Scottish Labour leader Kezia Dugdale is coming under pressure to clarify her views on Labour leader Jeremy Corbyn after appearing to give BBC reporters two different answers to the same question.
Immediately after the re-election of Jeremy Corbyn, Dugdale was asked to comment on an article she wrote in which she claimed that the Labour leader could not win a UK general election.
Writing in the Daily Record last month, the Scottish Labour leader said: “I don’t think Jeremy can unite our party and lead us into government. He cannot appeal to a broad enough section of voters to win an election.”
Pressed by BBC reporter Victoria Derbyshire on whether she still held those views, Dugdale replied: “I’m not changing that view. It’s very clear. It’s written down.”
However, when interviewed by BBC Scotland reporter Nick Eardley later that day the Scottish Labour leader appeared to change her view, telling Eardley she believed Corbyn could indeed unite the party and win a UK general election.
She told the BBC Scotland reporter: “I believe that Jeremy can unite the party.” and added: “I believe that a united Labour party, talking about its principles, can win a general election.”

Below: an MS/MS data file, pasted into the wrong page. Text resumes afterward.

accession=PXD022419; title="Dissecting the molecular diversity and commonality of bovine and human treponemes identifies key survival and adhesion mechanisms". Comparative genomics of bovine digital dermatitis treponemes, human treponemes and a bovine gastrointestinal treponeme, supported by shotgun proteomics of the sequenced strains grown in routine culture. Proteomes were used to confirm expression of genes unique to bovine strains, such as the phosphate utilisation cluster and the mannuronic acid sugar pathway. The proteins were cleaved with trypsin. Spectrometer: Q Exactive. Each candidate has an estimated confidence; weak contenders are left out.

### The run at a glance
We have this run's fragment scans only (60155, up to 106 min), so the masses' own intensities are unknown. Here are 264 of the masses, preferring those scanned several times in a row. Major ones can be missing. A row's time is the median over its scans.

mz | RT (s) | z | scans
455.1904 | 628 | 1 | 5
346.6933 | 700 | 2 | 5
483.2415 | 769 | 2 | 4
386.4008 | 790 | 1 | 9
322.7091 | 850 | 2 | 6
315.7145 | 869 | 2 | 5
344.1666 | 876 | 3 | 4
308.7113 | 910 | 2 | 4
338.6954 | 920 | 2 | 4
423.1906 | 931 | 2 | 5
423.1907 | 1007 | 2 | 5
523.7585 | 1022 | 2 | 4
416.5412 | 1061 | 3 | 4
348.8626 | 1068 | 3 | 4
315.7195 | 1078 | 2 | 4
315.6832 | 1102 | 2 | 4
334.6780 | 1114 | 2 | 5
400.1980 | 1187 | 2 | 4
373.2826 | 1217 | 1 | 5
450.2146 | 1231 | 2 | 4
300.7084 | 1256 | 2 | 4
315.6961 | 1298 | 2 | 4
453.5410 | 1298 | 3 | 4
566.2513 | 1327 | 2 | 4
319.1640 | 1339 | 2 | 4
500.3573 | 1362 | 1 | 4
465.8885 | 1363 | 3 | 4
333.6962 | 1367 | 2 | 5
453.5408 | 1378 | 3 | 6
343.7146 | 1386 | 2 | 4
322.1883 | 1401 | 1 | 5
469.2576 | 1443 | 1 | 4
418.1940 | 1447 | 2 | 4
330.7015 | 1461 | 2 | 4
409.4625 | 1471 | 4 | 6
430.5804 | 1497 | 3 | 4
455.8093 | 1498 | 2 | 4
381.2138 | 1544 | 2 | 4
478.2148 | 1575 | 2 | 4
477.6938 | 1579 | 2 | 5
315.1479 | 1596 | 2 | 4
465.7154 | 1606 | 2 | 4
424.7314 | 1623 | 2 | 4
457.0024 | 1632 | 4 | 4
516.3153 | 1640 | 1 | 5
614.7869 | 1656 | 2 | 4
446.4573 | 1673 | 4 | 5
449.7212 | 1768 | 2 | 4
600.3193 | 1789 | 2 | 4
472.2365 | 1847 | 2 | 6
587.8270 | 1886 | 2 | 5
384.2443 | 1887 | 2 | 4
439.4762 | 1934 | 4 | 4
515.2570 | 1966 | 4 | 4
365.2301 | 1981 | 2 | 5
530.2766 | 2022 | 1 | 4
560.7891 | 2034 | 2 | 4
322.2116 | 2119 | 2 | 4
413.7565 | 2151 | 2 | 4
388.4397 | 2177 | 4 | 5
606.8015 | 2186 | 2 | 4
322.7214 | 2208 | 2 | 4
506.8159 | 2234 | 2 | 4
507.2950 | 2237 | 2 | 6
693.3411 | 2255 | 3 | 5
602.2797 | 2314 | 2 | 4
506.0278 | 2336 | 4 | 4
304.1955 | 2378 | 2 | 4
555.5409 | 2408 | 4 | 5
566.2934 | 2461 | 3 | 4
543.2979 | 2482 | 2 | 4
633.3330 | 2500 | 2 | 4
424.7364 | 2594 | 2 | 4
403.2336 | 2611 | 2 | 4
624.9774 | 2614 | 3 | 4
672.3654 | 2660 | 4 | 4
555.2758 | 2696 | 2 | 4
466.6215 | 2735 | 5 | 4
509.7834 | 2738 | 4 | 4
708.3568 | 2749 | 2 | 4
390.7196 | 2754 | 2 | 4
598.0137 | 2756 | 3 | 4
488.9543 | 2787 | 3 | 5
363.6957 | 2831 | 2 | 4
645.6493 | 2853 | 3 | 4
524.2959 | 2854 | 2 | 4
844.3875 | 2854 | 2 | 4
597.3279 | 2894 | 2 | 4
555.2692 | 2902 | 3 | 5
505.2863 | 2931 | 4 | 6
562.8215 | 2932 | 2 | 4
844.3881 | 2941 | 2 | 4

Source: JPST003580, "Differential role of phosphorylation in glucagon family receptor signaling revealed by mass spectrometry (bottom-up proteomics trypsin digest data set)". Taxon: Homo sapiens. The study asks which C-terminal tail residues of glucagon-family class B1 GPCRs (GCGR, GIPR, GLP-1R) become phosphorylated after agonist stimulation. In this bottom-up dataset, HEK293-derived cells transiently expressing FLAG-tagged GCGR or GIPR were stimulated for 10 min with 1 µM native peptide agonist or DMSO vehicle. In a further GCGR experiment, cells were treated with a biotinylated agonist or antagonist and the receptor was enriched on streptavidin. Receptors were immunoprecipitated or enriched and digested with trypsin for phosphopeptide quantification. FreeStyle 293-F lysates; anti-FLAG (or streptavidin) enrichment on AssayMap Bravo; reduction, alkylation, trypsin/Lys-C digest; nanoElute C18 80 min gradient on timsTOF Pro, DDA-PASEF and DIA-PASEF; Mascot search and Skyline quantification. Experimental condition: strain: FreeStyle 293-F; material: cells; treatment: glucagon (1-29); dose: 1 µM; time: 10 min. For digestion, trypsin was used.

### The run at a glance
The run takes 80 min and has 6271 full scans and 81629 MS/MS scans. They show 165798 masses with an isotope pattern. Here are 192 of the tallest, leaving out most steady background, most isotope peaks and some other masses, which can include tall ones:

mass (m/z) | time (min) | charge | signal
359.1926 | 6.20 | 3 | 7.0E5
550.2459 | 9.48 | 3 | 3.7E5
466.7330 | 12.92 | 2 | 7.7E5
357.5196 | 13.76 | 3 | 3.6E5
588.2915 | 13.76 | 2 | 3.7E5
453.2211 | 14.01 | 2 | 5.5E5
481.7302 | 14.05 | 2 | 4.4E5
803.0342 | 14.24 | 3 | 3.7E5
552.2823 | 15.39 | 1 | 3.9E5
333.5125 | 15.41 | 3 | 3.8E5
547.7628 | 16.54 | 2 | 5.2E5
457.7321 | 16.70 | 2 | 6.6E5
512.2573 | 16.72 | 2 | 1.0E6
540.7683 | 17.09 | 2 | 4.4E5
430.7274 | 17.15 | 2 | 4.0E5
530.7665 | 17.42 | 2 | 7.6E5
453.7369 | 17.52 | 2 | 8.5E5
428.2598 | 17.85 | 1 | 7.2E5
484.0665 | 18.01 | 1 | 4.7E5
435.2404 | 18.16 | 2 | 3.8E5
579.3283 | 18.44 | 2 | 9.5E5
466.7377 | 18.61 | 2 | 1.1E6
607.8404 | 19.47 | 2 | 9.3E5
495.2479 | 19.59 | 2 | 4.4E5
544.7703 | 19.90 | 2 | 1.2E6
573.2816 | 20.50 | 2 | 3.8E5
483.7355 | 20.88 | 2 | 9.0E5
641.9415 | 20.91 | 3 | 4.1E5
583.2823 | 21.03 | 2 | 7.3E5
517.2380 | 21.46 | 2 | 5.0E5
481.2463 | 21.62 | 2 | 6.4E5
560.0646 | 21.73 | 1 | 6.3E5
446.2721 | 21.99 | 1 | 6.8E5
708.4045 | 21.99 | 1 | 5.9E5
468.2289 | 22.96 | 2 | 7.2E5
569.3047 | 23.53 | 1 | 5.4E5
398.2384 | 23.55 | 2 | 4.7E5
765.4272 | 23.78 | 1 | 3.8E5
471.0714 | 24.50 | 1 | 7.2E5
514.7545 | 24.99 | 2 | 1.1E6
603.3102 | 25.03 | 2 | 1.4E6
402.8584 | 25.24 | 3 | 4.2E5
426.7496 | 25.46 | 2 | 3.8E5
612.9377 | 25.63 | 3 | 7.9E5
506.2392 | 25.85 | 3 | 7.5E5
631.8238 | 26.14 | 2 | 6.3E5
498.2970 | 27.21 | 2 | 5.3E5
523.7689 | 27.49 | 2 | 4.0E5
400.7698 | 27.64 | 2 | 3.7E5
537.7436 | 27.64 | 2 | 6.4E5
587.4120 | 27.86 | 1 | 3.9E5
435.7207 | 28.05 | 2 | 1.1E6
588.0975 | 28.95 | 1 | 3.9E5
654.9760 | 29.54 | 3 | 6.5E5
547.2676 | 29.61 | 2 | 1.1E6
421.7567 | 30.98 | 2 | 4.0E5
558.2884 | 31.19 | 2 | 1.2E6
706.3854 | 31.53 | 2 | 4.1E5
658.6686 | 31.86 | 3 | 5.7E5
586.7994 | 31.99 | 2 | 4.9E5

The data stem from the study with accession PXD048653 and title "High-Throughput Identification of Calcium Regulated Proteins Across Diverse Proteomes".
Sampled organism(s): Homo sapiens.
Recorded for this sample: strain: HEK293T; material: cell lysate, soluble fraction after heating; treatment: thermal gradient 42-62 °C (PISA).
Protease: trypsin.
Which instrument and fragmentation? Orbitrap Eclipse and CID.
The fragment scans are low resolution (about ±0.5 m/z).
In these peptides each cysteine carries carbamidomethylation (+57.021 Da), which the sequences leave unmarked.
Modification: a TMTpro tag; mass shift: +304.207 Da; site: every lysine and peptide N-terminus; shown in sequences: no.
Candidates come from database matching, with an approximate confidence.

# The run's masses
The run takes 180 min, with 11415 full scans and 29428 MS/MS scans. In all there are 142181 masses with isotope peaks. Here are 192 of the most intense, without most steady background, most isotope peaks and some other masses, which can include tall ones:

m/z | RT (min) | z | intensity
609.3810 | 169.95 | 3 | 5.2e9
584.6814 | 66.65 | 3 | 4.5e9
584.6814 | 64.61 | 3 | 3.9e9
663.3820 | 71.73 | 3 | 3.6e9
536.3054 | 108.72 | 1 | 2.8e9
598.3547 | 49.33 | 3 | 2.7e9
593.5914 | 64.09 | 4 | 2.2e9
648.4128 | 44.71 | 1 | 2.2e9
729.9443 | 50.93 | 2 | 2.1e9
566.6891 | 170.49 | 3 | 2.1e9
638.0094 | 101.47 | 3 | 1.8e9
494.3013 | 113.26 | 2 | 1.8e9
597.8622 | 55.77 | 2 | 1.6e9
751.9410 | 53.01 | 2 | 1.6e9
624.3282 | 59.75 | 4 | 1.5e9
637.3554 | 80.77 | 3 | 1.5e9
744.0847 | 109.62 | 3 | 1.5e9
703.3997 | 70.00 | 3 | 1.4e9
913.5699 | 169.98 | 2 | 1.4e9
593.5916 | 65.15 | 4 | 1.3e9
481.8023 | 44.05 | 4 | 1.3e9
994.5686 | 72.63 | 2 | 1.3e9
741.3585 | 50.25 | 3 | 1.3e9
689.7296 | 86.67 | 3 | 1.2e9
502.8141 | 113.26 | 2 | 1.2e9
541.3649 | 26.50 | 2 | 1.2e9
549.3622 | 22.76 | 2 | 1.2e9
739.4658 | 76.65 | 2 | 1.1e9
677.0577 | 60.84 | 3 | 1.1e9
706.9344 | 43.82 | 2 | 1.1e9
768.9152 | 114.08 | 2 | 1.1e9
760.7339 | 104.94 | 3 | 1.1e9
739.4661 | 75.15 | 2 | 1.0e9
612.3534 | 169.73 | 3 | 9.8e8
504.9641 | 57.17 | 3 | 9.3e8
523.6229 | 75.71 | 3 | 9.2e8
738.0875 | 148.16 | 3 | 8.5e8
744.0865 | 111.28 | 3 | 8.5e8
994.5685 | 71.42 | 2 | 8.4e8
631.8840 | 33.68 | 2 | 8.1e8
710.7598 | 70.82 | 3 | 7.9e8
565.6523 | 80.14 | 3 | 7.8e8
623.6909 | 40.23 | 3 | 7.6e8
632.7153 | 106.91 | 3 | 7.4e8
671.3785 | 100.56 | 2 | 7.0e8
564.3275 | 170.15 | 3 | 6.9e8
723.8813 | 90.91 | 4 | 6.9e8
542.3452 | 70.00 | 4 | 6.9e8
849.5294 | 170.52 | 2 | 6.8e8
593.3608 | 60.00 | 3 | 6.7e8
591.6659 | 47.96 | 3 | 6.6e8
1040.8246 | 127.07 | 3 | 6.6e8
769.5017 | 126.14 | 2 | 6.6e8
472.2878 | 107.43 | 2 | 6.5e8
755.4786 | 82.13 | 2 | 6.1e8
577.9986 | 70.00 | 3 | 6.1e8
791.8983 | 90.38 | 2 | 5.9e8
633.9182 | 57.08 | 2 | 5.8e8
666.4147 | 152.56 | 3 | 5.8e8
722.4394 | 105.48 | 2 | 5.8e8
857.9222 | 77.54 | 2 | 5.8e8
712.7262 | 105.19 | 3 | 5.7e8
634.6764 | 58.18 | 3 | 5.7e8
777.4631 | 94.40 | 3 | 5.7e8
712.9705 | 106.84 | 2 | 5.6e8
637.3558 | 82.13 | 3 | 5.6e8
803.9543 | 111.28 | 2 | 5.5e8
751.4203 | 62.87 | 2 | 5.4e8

The apparently contradictory statements by the Scottish Labour leader have re-ignited speculation over her future as leader of Labour in Scotland. Only this week Dugdale hit the headlines after failing to lodge a vote against the Scottish government which allowed Nicola Sturgeon’s administration to avoid an embarrassing defeat on local authority funding.
However talk of a bid to oust Dugdale, who backed loser Owen Smith in the leadership contest, was dismissed by Corbyn supporting Labour MSP Neil Findlay who told the Sunday Herald there was “no chance” of a challenge.
He said: “People back different horses in elections. The important thing now is to unite”.